Having a concise understanding of the differences between standard VAT and flat rate VAT is an important aspect of running a small business. HMRC takes non-compliance incredibly seriously, with large penalties for business owners who avoid their VAT obligations.
With that in mind, you may be asking yourself: what is the difference between standard VAT and flat rate VAT?
If you’re a new business owner, WIS accountancy is here to advise you on the responsibilities you have with HMRC.
In this article, we’re going to focus on the differences between standard VAT and flat rate VAT, which should help you work out which scheme is best for your company.
How does VAT work?
Value-added tax, or VAT, is added to most goods and services. To qualify for VAT, a company must have a turnover of £85,000 or above.
If you are a sole trader, self-employed business owner or freelancer, it is your responsibility to add the national VAT rate to the price of your goods/services and submit a VAT return every quarter to HMRC.
This return must be sent even if no VAT is owed.
To find out more about VAT, head to our VAT guide where we discuss VAT in- depth.
Standard VAT rates explained
Your standard VAT return calculates how much VAT you owe to HMRC from revenue, minus the amount of VAT which can be reclaimed for business expenses. Your completed return will show how much you owe, or how much can be reclaimed from HMRC.
If you can reclaim more than you owe, HMRC will provide a refund of the difference.
For the majority of goods in the UK, the VAT rate is set at 20%. Some items, such as home energy and car seats, can be sold at a reduced rate of 5%. VAT is not applicable to most food, books, children’s clothing, property or financial transactions.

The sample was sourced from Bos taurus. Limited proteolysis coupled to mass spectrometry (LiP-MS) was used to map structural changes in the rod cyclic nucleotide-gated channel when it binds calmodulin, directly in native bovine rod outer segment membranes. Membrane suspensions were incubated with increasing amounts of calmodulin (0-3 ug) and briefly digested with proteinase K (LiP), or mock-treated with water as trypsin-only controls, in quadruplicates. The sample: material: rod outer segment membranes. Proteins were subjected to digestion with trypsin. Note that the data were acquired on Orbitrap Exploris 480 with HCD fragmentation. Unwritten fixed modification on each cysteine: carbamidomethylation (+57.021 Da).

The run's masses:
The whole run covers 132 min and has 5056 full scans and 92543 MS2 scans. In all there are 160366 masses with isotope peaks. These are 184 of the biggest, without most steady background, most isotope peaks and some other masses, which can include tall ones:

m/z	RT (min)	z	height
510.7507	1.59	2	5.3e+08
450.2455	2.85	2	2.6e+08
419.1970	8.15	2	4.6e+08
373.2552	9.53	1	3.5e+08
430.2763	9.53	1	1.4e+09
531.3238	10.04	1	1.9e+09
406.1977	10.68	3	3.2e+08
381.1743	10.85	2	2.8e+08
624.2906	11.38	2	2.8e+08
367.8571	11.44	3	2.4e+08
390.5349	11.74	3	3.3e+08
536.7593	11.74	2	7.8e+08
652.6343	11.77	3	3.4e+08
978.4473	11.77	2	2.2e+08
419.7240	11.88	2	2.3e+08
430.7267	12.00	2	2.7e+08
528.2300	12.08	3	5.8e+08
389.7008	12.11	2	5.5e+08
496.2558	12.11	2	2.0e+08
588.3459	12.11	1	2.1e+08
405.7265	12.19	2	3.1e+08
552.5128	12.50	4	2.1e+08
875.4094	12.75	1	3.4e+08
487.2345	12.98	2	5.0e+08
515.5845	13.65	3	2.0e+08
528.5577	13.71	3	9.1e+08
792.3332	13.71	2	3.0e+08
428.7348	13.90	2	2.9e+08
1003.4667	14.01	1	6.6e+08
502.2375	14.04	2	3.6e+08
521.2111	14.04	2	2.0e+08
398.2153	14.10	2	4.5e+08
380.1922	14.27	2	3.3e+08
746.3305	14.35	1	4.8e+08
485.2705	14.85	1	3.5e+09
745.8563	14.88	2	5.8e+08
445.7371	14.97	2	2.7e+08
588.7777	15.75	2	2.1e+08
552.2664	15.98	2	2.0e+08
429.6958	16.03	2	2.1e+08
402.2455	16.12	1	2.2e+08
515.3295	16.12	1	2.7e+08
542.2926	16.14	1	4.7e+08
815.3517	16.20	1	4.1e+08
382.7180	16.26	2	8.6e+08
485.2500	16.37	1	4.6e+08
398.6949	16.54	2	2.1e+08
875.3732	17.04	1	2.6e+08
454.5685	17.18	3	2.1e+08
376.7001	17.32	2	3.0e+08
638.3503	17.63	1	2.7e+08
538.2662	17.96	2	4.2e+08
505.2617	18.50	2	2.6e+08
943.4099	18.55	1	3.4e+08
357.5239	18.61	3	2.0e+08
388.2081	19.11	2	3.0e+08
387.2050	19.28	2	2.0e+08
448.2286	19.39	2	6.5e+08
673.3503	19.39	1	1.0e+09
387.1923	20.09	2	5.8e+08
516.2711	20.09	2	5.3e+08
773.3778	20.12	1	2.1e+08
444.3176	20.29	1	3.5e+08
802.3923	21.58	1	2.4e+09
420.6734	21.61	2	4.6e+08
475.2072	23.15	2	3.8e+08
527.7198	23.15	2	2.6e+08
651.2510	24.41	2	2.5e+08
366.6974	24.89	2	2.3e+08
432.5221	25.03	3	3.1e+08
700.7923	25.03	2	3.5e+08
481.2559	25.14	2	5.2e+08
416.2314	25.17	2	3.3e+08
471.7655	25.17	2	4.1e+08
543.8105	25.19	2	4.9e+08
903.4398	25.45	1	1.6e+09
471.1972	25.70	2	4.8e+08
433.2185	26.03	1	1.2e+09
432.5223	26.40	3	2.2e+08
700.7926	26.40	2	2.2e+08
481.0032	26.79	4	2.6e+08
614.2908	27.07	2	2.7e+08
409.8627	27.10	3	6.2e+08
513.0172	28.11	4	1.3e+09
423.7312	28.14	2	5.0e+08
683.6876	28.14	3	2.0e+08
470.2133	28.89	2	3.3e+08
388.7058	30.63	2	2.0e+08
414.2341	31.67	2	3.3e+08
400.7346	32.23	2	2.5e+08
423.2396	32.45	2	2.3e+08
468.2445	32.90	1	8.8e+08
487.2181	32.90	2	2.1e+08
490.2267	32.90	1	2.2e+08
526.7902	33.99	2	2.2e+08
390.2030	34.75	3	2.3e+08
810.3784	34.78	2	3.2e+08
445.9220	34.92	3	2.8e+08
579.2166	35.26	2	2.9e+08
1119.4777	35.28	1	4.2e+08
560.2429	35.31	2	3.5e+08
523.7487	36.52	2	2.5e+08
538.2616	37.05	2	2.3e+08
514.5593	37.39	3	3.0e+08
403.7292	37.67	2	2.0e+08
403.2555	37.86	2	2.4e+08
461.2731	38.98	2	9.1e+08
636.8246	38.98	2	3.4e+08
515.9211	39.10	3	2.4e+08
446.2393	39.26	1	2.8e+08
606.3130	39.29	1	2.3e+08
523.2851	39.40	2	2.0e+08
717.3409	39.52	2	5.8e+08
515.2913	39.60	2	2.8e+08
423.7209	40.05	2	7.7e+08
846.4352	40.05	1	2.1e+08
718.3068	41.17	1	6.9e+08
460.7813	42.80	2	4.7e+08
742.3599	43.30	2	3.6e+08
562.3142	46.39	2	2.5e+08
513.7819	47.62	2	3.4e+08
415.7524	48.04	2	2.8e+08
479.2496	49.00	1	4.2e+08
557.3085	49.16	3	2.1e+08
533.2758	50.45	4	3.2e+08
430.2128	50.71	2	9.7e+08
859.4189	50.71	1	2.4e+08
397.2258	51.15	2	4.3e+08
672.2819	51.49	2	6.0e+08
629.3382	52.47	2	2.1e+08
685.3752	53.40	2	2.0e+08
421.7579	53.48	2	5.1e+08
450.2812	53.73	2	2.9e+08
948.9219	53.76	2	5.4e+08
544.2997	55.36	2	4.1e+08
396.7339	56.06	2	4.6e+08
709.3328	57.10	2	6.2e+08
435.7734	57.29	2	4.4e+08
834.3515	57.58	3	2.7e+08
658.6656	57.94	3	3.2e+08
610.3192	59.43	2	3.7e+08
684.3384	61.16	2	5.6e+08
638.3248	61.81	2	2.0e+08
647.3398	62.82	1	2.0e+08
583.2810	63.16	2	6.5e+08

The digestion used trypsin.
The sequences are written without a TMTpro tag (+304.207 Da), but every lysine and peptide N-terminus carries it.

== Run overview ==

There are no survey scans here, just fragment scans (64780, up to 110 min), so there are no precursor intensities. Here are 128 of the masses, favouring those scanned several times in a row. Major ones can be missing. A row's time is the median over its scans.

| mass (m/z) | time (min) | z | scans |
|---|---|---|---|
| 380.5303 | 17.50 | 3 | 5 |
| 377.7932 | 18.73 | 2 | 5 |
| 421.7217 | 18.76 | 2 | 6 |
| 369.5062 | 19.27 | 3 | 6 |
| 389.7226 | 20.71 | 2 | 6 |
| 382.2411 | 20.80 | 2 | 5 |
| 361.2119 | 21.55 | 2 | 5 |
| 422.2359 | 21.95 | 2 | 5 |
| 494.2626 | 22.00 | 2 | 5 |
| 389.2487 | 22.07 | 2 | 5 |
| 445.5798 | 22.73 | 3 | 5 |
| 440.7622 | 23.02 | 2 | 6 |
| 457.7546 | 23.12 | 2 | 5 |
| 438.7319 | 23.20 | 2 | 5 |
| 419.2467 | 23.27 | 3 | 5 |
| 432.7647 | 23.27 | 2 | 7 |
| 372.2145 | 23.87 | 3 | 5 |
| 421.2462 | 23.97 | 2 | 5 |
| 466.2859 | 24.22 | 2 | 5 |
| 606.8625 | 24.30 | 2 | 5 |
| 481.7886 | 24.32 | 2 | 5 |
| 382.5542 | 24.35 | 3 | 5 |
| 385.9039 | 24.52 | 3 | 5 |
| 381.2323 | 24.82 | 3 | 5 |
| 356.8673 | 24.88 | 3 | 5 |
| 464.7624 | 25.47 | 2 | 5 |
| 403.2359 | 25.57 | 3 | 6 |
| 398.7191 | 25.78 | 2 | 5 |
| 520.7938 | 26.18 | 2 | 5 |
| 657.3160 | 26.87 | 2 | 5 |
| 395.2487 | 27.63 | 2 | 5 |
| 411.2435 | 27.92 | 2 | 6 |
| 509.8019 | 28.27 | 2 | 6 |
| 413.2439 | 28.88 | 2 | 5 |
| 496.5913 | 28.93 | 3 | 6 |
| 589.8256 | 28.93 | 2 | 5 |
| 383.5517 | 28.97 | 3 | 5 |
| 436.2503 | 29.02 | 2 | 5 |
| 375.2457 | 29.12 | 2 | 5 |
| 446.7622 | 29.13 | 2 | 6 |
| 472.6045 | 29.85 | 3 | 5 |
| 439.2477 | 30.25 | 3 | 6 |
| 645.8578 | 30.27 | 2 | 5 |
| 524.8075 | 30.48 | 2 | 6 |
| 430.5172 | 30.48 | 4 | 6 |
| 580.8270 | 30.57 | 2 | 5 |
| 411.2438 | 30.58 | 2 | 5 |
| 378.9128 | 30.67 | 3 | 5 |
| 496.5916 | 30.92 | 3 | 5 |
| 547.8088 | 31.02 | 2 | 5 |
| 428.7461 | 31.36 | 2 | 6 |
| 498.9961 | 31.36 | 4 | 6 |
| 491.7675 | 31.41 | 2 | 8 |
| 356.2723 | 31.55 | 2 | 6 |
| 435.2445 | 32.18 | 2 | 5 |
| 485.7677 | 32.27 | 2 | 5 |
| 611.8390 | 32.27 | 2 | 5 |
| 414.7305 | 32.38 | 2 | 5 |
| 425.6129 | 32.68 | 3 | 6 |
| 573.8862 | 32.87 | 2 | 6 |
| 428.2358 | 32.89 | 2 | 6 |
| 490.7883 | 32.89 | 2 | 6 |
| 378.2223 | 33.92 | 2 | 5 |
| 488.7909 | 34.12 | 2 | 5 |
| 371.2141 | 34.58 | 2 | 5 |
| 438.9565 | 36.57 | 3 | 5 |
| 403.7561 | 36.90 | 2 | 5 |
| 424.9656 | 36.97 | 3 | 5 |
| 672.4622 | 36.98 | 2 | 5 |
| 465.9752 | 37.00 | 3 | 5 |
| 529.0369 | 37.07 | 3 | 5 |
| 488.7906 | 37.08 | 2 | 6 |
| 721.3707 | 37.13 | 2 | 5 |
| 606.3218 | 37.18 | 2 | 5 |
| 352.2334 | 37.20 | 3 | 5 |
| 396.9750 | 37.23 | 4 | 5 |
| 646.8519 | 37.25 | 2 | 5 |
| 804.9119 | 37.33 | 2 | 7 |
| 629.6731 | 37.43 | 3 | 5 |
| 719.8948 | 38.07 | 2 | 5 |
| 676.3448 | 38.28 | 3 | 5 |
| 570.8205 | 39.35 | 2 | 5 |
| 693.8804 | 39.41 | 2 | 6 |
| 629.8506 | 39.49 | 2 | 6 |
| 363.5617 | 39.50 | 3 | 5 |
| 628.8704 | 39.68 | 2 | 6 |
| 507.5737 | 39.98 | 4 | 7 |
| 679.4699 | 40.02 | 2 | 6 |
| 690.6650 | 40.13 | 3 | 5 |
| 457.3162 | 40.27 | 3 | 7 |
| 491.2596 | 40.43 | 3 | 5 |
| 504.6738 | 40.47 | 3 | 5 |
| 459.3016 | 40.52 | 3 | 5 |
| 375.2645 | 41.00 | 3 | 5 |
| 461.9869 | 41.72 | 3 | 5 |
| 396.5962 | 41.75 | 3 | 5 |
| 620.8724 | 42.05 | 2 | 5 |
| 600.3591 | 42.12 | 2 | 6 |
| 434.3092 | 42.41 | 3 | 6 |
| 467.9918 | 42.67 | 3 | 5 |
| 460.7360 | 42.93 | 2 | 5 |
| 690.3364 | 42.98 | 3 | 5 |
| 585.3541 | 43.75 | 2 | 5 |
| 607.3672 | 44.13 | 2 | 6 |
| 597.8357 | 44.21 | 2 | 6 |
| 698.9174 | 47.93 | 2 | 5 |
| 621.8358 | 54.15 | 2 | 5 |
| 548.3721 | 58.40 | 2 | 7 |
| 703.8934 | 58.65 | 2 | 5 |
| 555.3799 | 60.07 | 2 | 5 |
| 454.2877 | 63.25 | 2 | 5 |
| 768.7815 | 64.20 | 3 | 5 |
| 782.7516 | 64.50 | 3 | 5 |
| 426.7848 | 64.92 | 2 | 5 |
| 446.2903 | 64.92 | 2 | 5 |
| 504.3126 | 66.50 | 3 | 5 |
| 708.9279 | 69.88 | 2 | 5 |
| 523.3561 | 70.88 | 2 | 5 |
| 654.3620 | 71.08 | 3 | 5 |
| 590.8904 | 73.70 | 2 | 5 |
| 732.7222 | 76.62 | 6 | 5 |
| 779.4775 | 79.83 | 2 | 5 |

Flat rate VAT scheme: how does it work?
HMRC introduced what is known as the flat rate scheme to help simplify returns for small business owners. It also helps smaller firms to profit. Businesses which have a turnover of £150,000 or less (excluding VAT) are eligible for the flat rate VAT scheme.
When using the flat rate VAT scheme, companies pay a fixed rate to HMRC. Under flat rate, your business won’t be able to reclaim VAT on purchases, except for certain capital assets which exceed £2,000. However, you can keep the difference between VAT on sales and what you pay to HMRC.
As far as your own invoices are concerned, you will charge VAT as usual and clients won’t notice any change. Fixed VAT rates vary depending on the type of business you own. As a typical rule, the more you spend on materials and goods, the lower your flat rate percentage will be.
To find out about how flat rate VAT percentages are broken down by HMRC, you can take a look at the GOV website for further guidance.
How to work out flat rate VAT
To calculate the flat rate of VAT your business owes to HMRC, simply multiply the flat rate percentage of your business type by your turnover (with VAT included).
Companies which are operating in their first year as VAT-registered businesses will receive a 1% discount on the fixed-rate given by HMRC. Let’s use a quick example:
• Imagine a photography business which charges £500 for an event. The client is invoiced £500 plus the standard national VAT rate of 20%, which makes a total of £600.
• Your flat rate for the business is 11%, although the business is just six months old, which means VAT is reduced to 10%.
• Your business, therefore, owes 10% of £600 to HRMC, totalling £60.
If you would like to work out your own flat rate, you can do so at the official HMRC website.
What is the difference between standard VAT and flat rate VAT?
Those just starting out on their business journey may be asking ‘what is the difference between standard VAT and flat rate VAT?’ The difference is contained in the multiplier you add to your income for your VAT return.
Essentially, the flat rate scheme allows you to consider how likely you are to spend on things like raw materials, and allows you to set a rate based on the type of business you operate.
This allows firms which are below the entry threshold an opportunity to profit on VAT, and helps simplify their relationship with HMRC.
However, if you decide to use the flat rate scheme, or if your company turnover qualifies for the standard VAT scheme, you will need to charge 20% VAT on every sale.
For smaller firms and startups attempting to manage overheads and cash flow, the flat rate VAT scheme won’t necessarily be suitable. In some instances, it could actually limit the success of your business.
Find out more
If you need help and advice regarding VAT, please do not hesitate to contact us today. We are a family of businesses and can also assist customers with mortgages and business insurance too.